Kubernetes By Component - Part 1

Introducing `kubelet` (with special guest Docker)


@kamalmarhubi published his “What even is a kubelet”, the first of three posts on Kubernetes (k8s), in summer of 2015 which introduced basic components of the container orchestration platform one at a time. This is my attempt to update and extend the topic with my own observations and include additional references I have found useful while trying to get my head around Kubernetes.

Why Kubernetes (k8s) and/or Containers

I won’t go much into the “why” of using Kubernetes or containers other than to say if you are asking this question then you might get value out of this post.

What is My Goal Then

My goal is to provide a deeper sense of what each component in a Kubernetes cluster is doing by building up a cluster one component at a time. There is a lot of Kubernetes that can feel like “magic” and it sometimes takes a bit of hands on in isolation to get a feel for what a component is doing.

Arguably the base component is the kubelet so this post starts there. :)

If you would rather jump into a running cluster rather than building one up a piece at a time, you will probably find Minikube and the Kubernetes Basics, or even kubeadm, a better fit than this series.

I will be using the current (as of early 2018) Kubernetes 1.9.x default container runtime (Docker) and assume basic familiarity with it and the idea of containers.

Getting Started

For this post, I will assume you are working from a single machine - I was using a Vagrant box on my Mac to run this as I wrote it. (To do so, you may also need Virtual Box if you do not already have it.) I am also assuming you are on a “Linux-like” system. If you are running Windows you might be able to run these commands using the relatively new Windows Subsystem for Linux but I haven’t tried it and Windows has a checkered past when concerning Docker compatibility. See this getting started article for more information on Kubernetes on Windows.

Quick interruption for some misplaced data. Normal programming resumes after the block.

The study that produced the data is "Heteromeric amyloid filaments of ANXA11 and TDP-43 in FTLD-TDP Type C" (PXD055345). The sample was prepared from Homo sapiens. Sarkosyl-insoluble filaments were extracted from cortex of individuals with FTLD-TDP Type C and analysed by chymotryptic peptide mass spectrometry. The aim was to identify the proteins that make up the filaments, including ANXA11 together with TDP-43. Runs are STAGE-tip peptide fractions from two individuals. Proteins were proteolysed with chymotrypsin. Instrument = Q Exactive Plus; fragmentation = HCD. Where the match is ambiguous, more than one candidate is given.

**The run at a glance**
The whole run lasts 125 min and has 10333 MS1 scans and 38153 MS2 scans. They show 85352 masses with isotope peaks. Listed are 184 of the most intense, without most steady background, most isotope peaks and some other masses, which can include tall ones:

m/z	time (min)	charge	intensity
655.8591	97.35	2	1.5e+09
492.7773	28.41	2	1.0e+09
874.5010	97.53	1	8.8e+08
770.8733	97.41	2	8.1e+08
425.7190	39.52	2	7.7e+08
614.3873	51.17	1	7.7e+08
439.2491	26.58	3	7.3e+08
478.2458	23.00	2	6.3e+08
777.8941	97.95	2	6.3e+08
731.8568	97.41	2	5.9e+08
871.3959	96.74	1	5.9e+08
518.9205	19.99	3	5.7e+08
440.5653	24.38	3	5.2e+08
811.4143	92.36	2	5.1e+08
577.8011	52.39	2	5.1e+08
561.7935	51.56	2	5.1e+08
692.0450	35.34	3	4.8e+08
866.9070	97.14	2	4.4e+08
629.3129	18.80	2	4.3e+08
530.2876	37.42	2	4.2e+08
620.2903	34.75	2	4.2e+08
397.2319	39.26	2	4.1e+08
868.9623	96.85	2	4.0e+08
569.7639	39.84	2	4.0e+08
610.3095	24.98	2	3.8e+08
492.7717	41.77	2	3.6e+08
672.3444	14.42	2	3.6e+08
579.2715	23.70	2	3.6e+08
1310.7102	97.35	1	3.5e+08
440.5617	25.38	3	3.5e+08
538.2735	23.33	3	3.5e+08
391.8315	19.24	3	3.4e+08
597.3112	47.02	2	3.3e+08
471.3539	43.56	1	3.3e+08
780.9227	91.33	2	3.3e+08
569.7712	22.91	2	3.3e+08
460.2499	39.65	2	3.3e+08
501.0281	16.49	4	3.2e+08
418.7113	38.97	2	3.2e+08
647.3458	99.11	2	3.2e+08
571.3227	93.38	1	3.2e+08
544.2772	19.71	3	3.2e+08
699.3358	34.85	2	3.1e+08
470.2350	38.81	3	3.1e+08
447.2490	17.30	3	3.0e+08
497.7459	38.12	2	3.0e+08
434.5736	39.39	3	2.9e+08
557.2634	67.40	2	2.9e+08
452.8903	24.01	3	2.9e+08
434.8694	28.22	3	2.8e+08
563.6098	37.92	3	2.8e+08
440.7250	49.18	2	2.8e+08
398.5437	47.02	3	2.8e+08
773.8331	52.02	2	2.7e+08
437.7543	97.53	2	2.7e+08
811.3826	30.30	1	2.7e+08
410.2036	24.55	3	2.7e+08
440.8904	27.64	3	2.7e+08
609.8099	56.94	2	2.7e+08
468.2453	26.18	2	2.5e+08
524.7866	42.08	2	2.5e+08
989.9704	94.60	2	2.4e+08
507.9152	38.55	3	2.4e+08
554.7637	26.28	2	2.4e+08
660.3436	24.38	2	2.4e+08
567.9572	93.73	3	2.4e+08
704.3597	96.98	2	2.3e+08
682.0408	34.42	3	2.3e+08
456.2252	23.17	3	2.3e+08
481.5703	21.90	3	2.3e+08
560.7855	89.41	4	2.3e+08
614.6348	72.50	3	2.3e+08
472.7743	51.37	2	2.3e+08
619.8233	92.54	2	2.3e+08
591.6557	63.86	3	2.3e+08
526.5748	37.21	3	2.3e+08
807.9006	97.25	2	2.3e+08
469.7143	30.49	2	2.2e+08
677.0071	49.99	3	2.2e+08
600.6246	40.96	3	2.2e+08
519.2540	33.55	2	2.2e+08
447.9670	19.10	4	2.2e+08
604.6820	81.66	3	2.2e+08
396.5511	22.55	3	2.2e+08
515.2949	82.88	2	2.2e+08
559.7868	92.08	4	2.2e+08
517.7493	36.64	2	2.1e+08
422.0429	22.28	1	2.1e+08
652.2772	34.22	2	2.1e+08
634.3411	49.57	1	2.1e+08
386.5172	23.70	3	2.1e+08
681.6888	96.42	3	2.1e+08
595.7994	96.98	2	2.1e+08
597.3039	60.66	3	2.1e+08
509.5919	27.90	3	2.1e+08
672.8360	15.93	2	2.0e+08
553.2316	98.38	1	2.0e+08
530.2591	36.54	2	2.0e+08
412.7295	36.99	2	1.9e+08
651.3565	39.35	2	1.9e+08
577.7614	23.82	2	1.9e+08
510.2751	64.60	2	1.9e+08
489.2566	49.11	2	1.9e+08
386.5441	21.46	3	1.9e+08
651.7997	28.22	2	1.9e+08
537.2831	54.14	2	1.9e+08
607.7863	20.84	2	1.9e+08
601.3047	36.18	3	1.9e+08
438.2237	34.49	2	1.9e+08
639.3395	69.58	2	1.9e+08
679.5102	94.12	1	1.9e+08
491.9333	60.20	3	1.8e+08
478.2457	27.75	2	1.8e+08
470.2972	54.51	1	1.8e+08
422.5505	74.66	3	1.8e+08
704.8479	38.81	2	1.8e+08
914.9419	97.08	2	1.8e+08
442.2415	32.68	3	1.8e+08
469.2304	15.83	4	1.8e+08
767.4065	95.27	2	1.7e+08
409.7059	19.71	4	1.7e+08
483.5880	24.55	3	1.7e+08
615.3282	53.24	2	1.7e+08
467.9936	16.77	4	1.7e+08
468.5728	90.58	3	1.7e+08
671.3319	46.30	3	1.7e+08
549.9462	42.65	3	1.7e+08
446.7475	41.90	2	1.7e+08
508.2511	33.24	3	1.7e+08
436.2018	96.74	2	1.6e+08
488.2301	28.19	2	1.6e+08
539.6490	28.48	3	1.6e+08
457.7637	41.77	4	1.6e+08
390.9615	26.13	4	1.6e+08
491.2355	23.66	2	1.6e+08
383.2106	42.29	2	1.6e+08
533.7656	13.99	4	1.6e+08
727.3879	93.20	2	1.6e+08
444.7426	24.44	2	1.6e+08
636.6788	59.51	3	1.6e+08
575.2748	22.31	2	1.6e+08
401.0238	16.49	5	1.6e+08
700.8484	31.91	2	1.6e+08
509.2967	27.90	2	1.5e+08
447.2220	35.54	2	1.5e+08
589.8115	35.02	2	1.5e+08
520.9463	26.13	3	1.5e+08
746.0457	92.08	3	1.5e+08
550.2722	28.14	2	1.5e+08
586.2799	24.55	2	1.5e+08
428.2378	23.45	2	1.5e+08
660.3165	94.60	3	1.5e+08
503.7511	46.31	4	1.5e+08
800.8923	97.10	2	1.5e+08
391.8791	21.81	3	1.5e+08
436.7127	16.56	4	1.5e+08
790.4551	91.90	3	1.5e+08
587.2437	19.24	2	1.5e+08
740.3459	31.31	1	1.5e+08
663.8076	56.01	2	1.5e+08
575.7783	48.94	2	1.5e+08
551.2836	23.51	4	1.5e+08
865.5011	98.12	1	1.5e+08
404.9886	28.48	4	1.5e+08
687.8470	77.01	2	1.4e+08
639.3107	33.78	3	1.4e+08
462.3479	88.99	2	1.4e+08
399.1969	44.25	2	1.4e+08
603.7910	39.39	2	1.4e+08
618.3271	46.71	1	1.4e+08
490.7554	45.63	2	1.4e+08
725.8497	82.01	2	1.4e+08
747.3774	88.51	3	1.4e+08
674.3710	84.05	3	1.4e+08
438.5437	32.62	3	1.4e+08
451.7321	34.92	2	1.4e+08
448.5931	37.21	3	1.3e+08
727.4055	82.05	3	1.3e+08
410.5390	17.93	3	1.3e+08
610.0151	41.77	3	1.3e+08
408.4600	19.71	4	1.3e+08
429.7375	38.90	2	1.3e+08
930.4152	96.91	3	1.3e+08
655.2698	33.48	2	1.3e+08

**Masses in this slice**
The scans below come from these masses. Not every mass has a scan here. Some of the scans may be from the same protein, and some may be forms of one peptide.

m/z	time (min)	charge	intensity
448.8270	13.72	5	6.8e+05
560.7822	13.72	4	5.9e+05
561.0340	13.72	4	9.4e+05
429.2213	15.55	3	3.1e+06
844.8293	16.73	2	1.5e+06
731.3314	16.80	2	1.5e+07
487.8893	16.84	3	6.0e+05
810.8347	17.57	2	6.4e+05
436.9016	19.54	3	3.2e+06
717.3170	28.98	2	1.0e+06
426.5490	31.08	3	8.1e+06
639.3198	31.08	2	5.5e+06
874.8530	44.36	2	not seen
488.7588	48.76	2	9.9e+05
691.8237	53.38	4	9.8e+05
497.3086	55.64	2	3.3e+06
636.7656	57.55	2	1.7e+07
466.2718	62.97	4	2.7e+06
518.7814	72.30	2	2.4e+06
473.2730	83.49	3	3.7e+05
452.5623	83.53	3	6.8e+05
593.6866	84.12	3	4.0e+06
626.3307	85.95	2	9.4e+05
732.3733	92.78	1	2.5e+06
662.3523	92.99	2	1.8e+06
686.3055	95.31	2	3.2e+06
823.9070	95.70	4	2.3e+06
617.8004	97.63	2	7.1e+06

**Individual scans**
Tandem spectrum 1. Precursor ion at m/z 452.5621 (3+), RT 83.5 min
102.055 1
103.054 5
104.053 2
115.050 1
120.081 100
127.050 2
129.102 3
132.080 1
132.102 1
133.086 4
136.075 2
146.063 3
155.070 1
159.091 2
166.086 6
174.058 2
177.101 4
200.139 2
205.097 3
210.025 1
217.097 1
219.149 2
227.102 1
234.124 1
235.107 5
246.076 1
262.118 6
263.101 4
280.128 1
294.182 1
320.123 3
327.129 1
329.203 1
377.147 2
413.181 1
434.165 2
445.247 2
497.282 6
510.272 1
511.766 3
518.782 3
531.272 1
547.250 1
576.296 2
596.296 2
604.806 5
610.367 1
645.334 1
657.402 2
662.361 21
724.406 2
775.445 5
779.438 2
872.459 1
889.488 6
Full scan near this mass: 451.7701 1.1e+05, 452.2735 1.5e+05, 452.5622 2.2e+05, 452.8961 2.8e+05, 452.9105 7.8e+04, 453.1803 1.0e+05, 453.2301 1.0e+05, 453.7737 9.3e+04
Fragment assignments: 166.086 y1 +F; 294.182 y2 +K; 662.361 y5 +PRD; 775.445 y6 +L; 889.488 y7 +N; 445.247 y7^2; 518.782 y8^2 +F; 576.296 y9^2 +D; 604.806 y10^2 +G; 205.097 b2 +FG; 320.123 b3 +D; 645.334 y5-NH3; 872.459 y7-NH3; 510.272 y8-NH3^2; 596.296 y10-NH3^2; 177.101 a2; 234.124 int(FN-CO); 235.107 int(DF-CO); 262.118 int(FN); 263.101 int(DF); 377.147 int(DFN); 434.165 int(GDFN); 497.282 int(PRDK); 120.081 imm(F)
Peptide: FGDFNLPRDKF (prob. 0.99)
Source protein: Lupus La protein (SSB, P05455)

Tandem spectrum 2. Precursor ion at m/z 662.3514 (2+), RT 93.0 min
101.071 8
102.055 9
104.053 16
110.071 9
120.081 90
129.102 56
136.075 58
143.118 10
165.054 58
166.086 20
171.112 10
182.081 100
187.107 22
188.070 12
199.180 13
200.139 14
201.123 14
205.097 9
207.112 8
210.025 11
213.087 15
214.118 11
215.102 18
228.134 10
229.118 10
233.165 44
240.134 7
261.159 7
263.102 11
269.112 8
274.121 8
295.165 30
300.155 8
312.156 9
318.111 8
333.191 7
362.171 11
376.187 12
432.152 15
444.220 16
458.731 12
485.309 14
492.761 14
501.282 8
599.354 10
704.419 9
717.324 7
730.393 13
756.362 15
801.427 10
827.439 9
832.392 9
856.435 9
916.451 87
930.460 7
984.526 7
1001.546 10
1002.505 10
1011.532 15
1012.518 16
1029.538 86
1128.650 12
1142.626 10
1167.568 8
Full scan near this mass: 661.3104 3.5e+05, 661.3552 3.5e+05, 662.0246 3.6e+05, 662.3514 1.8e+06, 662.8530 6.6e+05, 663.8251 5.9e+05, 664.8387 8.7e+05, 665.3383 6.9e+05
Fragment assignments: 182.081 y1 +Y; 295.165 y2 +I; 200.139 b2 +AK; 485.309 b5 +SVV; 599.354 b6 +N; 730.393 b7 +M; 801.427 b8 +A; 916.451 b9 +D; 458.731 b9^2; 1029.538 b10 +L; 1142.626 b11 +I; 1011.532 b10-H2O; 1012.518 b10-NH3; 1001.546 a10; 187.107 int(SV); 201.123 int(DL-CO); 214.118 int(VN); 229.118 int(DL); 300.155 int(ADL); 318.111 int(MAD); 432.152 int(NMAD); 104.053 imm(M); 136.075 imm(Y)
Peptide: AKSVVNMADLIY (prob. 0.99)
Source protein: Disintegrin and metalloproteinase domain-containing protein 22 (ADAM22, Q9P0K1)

I also chose to use some of the conventions from Kamal’s series - credit to Julia Evans (@b0rk) for the posts leading me to it - and @kelseyhightower’s great Kubernetes The Hard Way. My aspiration is that this is an approachable step-by-step introduction rather than the thorough “speed run” that Kelsey offers. I recommend reading Kelsey’s tutorial when you are ready but it pulls no punches - you have been warned. ;)

Setting Up a Vagrant Box (with Docker and kubelet)

Since kubelet, the ultimate focus of this post, assumes you are running on Linux, or Windows Server 2016 which I don’t have ready access to, I provisioned an Ubuntu Vagrant box using the following commands:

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$ vagrant init ubuntu/artful64
$ vagrant up

From there you will want to ssh into the Vagrant box and install Docker using the instructions on the Ubuntu page (also copied below). In the instructions the sudo apt-get update will probably take a few minutes to complete but ensures you are installing the latest packages. Also you will probably get asked about using additional disk at a few of these steps and I answered Y as I went through this.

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$ vagrant ssh
$ sudo apt-get update
$ sudo apt-get install \
    apt-transport-https \
    ca-certificates \
    curl \
    jq \
    software-properties-common
$ curl -fsSL https://download.docker.com/linux/ubuntu/gpg | sudo apt-key add -
OK
$ sudo apt-key fingerprint 0EBFCD88
pub   rsa4096 2017-02-22 [SCEA]
      9DC8 5822 9FC7 DD38 854A  E2D8 8D81 803C 0EBF CD88
uid           [ unknown] Docker Release (CE deb) <[email protected]>